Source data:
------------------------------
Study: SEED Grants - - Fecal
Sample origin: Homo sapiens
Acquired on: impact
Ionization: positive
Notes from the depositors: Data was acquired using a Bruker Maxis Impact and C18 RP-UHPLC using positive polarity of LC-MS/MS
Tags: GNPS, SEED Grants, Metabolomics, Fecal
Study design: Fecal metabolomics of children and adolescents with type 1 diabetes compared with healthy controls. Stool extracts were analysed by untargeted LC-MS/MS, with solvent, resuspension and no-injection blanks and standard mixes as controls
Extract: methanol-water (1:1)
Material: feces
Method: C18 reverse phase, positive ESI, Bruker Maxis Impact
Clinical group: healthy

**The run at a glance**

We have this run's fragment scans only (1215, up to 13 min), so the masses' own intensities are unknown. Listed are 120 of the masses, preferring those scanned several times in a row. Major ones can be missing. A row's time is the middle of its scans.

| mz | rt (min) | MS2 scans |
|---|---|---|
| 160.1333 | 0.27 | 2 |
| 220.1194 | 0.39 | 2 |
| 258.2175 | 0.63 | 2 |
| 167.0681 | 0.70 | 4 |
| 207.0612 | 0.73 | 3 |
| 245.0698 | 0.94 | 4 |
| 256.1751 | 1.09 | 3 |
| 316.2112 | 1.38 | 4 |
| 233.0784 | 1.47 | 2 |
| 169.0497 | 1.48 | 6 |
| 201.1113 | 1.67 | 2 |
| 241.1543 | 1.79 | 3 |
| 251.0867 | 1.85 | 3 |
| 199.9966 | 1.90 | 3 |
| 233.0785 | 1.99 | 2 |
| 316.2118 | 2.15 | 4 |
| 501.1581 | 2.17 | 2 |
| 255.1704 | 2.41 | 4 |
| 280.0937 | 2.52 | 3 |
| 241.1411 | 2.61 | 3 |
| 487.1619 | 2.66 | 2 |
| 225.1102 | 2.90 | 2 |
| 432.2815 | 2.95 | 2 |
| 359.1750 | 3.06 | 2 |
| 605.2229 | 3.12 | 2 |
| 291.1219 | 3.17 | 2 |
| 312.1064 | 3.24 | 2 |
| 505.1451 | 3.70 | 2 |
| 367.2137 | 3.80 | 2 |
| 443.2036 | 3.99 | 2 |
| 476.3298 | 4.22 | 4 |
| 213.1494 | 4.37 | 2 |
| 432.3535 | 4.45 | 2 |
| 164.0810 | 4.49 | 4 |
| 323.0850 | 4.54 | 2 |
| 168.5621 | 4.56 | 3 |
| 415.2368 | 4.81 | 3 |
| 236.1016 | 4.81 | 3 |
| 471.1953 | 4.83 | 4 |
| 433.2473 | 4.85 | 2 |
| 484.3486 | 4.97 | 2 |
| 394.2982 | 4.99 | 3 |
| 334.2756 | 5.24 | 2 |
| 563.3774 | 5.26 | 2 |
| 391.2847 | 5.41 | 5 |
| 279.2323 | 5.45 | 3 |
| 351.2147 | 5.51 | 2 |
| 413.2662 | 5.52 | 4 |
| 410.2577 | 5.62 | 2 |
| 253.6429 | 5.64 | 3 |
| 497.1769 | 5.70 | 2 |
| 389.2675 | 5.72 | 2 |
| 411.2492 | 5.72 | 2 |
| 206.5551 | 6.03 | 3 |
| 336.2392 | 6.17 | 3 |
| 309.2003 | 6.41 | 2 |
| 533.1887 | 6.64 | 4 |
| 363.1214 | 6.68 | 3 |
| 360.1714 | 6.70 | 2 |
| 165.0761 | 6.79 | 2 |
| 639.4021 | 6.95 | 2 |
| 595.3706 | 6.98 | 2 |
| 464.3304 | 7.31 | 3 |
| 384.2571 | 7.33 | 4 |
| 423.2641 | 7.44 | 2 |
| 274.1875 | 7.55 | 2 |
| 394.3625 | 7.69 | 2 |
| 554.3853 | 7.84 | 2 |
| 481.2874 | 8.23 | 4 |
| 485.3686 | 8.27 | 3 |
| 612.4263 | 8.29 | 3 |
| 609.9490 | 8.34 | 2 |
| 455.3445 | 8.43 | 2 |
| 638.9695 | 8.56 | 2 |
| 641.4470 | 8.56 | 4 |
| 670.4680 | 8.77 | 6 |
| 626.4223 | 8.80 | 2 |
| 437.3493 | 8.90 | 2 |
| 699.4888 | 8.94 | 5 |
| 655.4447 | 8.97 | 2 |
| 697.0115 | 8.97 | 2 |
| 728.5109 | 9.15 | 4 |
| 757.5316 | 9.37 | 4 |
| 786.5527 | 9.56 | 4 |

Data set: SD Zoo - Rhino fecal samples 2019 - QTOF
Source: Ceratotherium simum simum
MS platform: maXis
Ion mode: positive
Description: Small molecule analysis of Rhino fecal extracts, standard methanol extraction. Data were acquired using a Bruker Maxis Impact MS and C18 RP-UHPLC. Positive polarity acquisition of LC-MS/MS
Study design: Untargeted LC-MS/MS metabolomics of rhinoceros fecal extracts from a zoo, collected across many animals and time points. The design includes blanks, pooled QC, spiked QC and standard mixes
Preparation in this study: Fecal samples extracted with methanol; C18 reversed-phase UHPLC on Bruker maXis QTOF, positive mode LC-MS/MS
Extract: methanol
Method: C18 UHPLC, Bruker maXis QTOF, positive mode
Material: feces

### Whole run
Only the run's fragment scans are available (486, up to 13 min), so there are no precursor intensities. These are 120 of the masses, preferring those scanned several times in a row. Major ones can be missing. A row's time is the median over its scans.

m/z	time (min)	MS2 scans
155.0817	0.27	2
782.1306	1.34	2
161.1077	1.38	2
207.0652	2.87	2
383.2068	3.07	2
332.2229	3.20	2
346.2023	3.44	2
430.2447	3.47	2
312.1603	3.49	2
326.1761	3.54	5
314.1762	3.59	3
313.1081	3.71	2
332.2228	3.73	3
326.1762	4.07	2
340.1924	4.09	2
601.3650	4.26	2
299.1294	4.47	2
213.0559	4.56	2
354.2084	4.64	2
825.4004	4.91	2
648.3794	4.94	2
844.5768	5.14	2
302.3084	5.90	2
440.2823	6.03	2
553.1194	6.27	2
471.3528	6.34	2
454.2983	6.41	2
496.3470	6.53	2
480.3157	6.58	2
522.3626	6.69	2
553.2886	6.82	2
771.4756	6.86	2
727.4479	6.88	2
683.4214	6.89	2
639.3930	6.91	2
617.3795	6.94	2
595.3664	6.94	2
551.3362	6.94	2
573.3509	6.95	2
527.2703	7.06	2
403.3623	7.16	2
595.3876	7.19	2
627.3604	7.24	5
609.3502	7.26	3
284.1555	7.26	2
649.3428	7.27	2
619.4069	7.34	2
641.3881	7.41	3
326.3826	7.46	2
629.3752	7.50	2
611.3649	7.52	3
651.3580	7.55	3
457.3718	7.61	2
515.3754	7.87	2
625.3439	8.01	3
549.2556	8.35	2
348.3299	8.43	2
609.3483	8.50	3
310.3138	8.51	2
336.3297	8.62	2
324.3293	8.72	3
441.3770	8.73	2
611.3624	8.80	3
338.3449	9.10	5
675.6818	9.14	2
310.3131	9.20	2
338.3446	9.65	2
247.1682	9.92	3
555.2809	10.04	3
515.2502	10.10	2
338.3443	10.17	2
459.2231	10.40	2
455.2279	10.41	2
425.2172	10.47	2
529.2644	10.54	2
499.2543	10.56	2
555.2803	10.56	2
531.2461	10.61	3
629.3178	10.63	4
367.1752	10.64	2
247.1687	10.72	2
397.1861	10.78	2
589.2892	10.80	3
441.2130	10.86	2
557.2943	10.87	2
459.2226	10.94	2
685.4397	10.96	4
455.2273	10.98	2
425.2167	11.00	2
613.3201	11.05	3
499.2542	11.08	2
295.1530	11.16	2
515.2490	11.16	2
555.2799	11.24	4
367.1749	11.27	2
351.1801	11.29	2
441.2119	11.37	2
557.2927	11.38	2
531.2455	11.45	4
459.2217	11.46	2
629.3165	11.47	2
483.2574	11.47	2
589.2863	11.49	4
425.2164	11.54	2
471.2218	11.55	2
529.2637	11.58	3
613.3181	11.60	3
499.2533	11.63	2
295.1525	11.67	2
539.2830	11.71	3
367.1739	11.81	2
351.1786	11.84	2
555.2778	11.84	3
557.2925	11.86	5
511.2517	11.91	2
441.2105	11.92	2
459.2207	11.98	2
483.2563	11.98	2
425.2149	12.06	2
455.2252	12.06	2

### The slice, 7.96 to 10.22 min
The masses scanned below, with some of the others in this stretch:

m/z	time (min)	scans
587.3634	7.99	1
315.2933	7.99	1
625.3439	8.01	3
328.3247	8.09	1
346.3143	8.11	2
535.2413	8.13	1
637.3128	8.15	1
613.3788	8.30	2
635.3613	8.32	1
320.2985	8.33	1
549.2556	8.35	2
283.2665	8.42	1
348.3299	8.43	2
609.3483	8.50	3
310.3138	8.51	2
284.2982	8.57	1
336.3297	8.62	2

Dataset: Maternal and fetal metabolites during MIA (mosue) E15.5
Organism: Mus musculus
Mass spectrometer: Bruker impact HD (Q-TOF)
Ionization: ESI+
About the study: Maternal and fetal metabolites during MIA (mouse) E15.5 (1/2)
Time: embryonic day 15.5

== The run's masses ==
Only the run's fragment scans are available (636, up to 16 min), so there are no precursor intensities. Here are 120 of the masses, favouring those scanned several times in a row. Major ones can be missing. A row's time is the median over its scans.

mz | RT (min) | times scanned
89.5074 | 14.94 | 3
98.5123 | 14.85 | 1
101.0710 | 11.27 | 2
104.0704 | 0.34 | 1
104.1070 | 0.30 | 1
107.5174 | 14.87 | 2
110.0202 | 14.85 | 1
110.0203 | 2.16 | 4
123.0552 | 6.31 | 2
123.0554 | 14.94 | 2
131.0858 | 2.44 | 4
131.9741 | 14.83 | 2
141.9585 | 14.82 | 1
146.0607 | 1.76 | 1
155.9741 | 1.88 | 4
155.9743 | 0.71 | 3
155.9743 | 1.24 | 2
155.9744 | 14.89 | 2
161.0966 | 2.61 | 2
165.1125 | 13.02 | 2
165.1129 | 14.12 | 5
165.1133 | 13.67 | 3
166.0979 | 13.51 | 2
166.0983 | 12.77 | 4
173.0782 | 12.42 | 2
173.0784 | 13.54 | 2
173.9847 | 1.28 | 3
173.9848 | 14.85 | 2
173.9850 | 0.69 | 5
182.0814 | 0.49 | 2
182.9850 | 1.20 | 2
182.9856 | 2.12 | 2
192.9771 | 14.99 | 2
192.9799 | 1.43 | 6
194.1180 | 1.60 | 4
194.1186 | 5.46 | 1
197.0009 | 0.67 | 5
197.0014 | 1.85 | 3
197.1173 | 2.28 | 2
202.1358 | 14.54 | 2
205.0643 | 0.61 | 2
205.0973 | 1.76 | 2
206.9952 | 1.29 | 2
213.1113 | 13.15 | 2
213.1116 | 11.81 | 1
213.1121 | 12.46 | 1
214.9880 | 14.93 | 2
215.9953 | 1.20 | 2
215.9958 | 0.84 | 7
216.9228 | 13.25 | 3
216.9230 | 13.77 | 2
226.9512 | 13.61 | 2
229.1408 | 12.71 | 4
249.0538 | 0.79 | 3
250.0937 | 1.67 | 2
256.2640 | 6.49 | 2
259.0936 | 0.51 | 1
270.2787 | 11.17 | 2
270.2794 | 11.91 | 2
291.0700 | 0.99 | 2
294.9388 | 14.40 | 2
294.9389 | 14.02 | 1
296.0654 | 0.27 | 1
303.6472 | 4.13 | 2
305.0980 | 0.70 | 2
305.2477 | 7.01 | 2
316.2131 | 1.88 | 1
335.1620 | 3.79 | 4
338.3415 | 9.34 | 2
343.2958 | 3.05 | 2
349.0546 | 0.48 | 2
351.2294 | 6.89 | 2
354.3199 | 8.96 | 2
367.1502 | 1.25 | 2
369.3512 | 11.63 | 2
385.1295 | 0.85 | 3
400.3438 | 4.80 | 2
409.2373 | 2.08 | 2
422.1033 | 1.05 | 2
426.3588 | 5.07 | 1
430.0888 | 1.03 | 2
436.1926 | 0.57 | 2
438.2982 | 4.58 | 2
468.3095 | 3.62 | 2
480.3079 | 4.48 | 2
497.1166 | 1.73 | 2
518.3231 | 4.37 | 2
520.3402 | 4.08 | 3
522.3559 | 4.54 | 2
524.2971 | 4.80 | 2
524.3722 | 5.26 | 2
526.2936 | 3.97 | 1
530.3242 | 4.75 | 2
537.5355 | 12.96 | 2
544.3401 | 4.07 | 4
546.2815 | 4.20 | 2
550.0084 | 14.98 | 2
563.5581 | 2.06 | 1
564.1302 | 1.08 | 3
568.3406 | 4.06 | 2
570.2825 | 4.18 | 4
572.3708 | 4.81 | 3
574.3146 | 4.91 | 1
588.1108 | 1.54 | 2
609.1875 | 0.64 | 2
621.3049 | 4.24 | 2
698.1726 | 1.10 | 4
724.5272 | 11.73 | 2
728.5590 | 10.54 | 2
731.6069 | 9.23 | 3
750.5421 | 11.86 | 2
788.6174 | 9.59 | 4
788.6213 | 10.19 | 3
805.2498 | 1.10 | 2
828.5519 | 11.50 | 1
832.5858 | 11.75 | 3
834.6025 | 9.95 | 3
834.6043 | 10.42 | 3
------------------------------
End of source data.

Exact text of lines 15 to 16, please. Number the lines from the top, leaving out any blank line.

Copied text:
|---|---|---|
| 160.1333 | 0.27 | 2 |